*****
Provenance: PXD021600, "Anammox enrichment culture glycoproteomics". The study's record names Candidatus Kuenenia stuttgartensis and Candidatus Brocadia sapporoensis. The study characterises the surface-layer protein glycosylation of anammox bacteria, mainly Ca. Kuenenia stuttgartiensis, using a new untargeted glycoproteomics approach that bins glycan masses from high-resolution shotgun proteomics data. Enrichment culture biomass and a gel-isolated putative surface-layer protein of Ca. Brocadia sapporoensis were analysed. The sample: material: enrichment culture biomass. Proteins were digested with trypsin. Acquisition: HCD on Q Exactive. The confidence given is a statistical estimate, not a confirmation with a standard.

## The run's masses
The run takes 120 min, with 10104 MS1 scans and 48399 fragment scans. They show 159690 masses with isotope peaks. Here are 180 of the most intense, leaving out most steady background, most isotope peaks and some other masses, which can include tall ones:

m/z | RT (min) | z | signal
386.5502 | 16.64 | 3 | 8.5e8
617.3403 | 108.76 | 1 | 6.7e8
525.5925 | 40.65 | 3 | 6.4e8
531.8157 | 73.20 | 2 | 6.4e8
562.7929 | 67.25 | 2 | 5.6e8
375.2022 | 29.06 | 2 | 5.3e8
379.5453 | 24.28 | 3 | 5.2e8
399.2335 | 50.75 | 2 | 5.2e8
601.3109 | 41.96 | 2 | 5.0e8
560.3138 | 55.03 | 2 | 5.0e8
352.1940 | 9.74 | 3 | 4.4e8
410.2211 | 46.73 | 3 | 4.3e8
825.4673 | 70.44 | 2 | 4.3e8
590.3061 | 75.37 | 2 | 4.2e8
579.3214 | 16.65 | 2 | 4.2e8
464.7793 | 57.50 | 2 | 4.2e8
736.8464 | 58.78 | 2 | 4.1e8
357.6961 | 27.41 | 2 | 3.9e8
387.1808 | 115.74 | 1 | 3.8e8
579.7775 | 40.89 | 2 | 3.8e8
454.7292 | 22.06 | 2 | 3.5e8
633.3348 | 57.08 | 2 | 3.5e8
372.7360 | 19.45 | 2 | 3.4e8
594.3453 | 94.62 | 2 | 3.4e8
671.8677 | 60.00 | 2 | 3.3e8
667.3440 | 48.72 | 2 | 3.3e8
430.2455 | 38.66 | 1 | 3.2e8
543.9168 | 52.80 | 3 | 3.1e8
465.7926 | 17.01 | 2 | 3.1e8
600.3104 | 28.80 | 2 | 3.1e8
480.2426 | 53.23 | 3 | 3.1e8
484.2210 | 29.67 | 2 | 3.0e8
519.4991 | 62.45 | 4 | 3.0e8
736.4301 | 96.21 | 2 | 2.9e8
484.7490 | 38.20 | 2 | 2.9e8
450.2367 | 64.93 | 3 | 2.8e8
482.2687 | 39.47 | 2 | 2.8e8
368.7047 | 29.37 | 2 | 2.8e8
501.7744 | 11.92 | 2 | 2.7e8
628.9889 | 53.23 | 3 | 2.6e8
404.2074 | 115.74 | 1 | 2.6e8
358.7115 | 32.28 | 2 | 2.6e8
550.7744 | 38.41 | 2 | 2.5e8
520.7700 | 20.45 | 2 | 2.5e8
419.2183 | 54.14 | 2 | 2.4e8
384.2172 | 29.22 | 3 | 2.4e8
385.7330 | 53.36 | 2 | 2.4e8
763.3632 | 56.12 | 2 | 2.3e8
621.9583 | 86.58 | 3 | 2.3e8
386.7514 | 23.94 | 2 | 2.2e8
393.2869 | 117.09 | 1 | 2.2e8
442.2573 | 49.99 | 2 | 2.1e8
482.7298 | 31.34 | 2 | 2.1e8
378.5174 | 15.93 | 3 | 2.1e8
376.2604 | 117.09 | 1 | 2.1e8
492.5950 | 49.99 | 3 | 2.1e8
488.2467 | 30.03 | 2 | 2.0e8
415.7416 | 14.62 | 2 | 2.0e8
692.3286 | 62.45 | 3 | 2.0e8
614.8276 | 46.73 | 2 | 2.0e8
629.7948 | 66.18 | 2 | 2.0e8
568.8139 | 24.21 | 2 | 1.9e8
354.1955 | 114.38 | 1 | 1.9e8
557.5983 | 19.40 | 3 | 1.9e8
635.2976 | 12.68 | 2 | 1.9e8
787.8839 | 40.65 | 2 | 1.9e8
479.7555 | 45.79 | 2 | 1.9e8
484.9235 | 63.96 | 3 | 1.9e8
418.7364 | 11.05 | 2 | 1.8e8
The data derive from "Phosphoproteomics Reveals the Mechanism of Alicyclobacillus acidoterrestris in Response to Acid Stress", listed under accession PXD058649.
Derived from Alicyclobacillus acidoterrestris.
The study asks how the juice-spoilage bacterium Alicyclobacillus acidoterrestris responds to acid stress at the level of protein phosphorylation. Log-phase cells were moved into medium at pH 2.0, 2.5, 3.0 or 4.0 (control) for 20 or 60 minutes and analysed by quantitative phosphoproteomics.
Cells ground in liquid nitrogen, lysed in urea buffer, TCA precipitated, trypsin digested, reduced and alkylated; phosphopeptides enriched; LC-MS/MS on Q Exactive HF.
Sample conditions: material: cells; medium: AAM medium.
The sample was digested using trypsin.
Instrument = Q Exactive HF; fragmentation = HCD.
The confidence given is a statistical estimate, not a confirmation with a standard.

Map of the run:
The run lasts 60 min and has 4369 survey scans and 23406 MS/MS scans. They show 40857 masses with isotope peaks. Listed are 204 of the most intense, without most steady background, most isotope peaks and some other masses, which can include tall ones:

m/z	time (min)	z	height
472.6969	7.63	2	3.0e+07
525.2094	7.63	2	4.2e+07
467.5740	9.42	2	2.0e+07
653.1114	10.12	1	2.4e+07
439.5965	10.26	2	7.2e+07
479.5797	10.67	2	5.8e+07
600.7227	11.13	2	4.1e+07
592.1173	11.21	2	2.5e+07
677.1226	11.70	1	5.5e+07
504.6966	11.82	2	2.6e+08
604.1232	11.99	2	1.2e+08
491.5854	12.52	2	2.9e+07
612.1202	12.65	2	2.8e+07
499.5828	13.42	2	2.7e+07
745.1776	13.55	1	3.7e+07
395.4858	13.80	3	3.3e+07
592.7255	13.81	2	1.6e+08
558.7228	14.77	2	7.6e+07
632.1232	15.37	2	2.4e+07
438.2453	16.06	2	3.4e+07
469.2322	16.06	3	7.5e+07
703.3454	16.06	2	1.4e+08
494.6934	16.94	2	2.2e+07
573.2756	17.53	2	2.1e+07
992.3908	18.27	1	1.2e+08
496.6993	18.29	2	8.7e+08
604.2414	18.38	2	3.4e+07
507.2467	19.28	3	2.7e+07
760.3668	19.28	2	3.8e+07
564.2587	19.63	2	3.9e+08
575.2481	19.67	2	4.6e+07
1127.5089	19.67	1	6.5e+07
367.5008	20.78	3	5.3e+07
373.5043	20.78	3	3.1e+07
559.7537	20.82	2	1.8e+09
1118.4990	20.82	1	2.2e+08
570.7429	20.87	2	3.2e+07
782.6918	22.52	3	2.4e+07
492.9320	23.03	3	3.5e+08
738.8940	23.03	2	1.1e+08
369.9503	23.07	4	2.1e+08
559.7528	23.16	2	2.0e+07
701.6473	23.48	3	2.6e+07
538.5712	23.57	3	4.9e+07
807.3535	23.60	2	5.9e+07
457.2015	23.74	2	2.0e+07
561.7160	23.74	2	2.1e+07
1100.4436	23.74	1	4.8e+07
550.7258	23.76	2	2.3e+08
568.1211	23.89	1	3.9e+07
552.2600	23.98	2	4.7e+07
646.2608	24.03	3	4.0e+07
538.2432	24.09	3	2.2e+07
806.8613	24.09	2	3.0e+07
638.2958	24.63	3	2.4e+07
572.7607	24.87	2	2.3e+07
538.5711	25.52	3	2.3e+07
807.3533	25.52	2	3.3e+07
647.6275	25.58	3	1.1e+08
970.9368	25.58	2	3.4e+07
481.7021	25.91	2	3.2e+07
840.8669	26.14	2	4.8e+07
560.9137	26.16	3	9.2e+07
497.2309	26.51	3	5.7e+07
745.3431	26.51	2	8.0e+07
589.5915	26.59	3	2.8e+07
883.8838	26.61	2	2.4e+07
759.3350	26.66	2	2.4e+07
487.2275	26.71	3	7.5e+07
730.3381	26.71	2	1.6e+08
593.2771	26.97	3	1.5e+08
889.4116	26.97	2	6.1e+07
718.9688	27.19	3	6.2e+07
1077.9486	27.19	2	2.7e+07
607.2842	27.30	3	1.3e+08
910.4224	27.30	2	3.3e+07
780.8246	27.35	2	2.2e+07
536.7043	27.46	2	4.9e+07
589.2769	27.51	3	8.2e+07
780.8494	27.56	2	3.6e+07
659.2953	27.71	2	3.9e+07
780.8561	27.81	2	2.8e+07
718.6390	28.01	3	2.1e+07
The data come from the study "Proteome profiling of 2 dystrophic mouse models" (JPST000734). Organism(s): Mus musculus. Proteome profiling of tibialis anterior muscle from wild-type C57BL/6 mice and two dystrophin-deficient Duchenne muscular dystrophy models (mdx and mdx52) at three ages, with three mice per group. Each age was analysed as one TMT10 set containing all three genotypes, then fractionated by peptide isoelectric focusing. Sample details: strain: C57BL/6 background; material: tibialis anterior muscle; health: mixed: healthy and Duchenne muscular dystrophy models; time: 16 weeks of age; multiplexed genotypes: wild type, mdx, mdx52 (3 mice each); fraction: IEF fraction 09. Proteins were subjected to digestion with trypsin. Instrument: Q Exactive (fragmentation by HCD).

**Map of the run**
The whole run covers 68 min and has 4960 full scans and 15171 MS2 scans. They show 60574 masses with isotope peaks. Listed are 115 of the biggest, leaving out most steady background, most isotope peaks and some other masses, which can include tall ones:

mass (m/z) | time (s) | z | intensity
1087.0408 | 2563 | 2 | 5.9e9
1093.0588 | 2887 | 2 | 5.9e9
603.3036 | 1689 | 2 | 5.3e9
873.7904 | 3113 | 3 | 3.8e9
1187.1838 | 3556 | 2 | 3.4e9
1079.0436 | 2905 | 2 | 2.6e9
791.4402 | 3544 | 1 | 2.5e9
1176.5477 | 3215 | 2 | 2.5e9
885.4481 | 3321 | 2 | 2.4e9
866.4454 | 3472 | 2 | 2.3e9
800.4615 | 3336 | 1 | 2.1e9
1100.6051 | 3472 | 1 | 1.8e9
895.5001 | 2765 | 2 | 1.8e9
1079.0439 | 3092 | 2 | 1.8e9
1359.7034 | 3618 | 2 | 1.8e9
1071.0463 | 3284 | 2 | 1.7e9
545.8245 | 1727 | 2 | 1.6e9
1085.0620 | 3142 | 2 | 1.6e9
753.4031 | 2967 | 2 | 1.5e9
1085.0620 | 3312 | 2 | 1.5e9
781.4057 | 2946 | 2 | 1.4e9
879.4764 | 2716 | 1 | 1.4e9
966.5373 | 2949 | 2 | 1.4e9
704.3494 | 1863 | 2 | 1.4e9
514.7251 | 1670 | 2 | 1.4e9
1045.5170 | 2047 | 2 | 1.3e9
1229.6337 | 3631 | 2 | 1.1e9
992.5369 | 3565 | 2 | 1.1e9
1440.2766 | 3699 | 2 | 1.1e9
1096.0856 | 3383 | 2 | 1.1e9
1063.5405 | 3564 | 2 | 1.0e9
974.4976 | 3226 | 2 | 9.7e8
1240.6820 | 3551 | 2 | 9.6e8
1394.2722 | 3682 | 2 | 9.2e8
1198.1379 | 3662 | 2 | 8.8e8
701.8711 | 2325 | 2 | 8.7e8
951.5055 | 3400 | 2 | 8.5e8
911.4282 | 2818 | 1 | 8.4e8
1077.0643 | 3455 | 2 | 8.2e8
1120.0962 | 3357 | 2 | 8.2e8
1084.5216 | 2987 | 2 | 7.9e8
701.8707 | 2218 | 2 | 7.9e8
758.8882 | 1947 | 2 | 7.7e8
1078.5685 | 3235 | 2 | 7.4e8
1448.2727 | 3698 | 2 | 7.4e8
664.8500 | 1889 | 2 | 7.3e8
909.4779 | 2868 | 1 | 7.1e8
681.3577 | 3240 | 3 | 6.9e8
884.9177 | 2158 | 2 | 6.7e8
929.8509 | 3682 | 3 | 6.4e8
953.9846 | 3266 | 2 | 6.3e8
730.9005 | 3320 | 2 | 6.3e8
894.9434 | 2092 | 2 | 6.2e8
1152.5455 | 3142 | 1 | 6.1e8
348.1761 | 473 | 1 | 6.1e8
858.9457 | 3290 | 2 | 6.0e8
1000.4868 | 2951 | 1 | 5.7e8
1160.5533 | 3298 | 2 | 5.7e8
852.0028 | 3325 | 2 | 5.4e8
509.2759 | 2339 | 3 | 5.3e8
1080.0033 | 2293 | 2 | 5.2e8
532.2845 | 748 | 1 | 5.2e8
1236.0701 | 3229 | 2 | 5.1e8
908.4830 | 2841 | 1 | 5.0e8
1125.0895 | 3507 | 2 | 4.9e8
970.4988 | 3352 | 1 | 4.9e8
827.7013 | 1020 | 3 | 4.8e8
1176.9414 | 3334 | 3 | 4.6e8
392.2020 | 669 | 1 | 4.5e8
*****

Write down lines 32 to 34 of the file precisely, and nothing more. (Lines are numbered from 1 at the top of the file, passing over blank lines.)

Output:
543.9168 | 52.80 | 3 | 3.1e8
465.7926 | 17.01 | 2 | 3.1e8
600.3104 | 28.80 | 2 | 3.1e8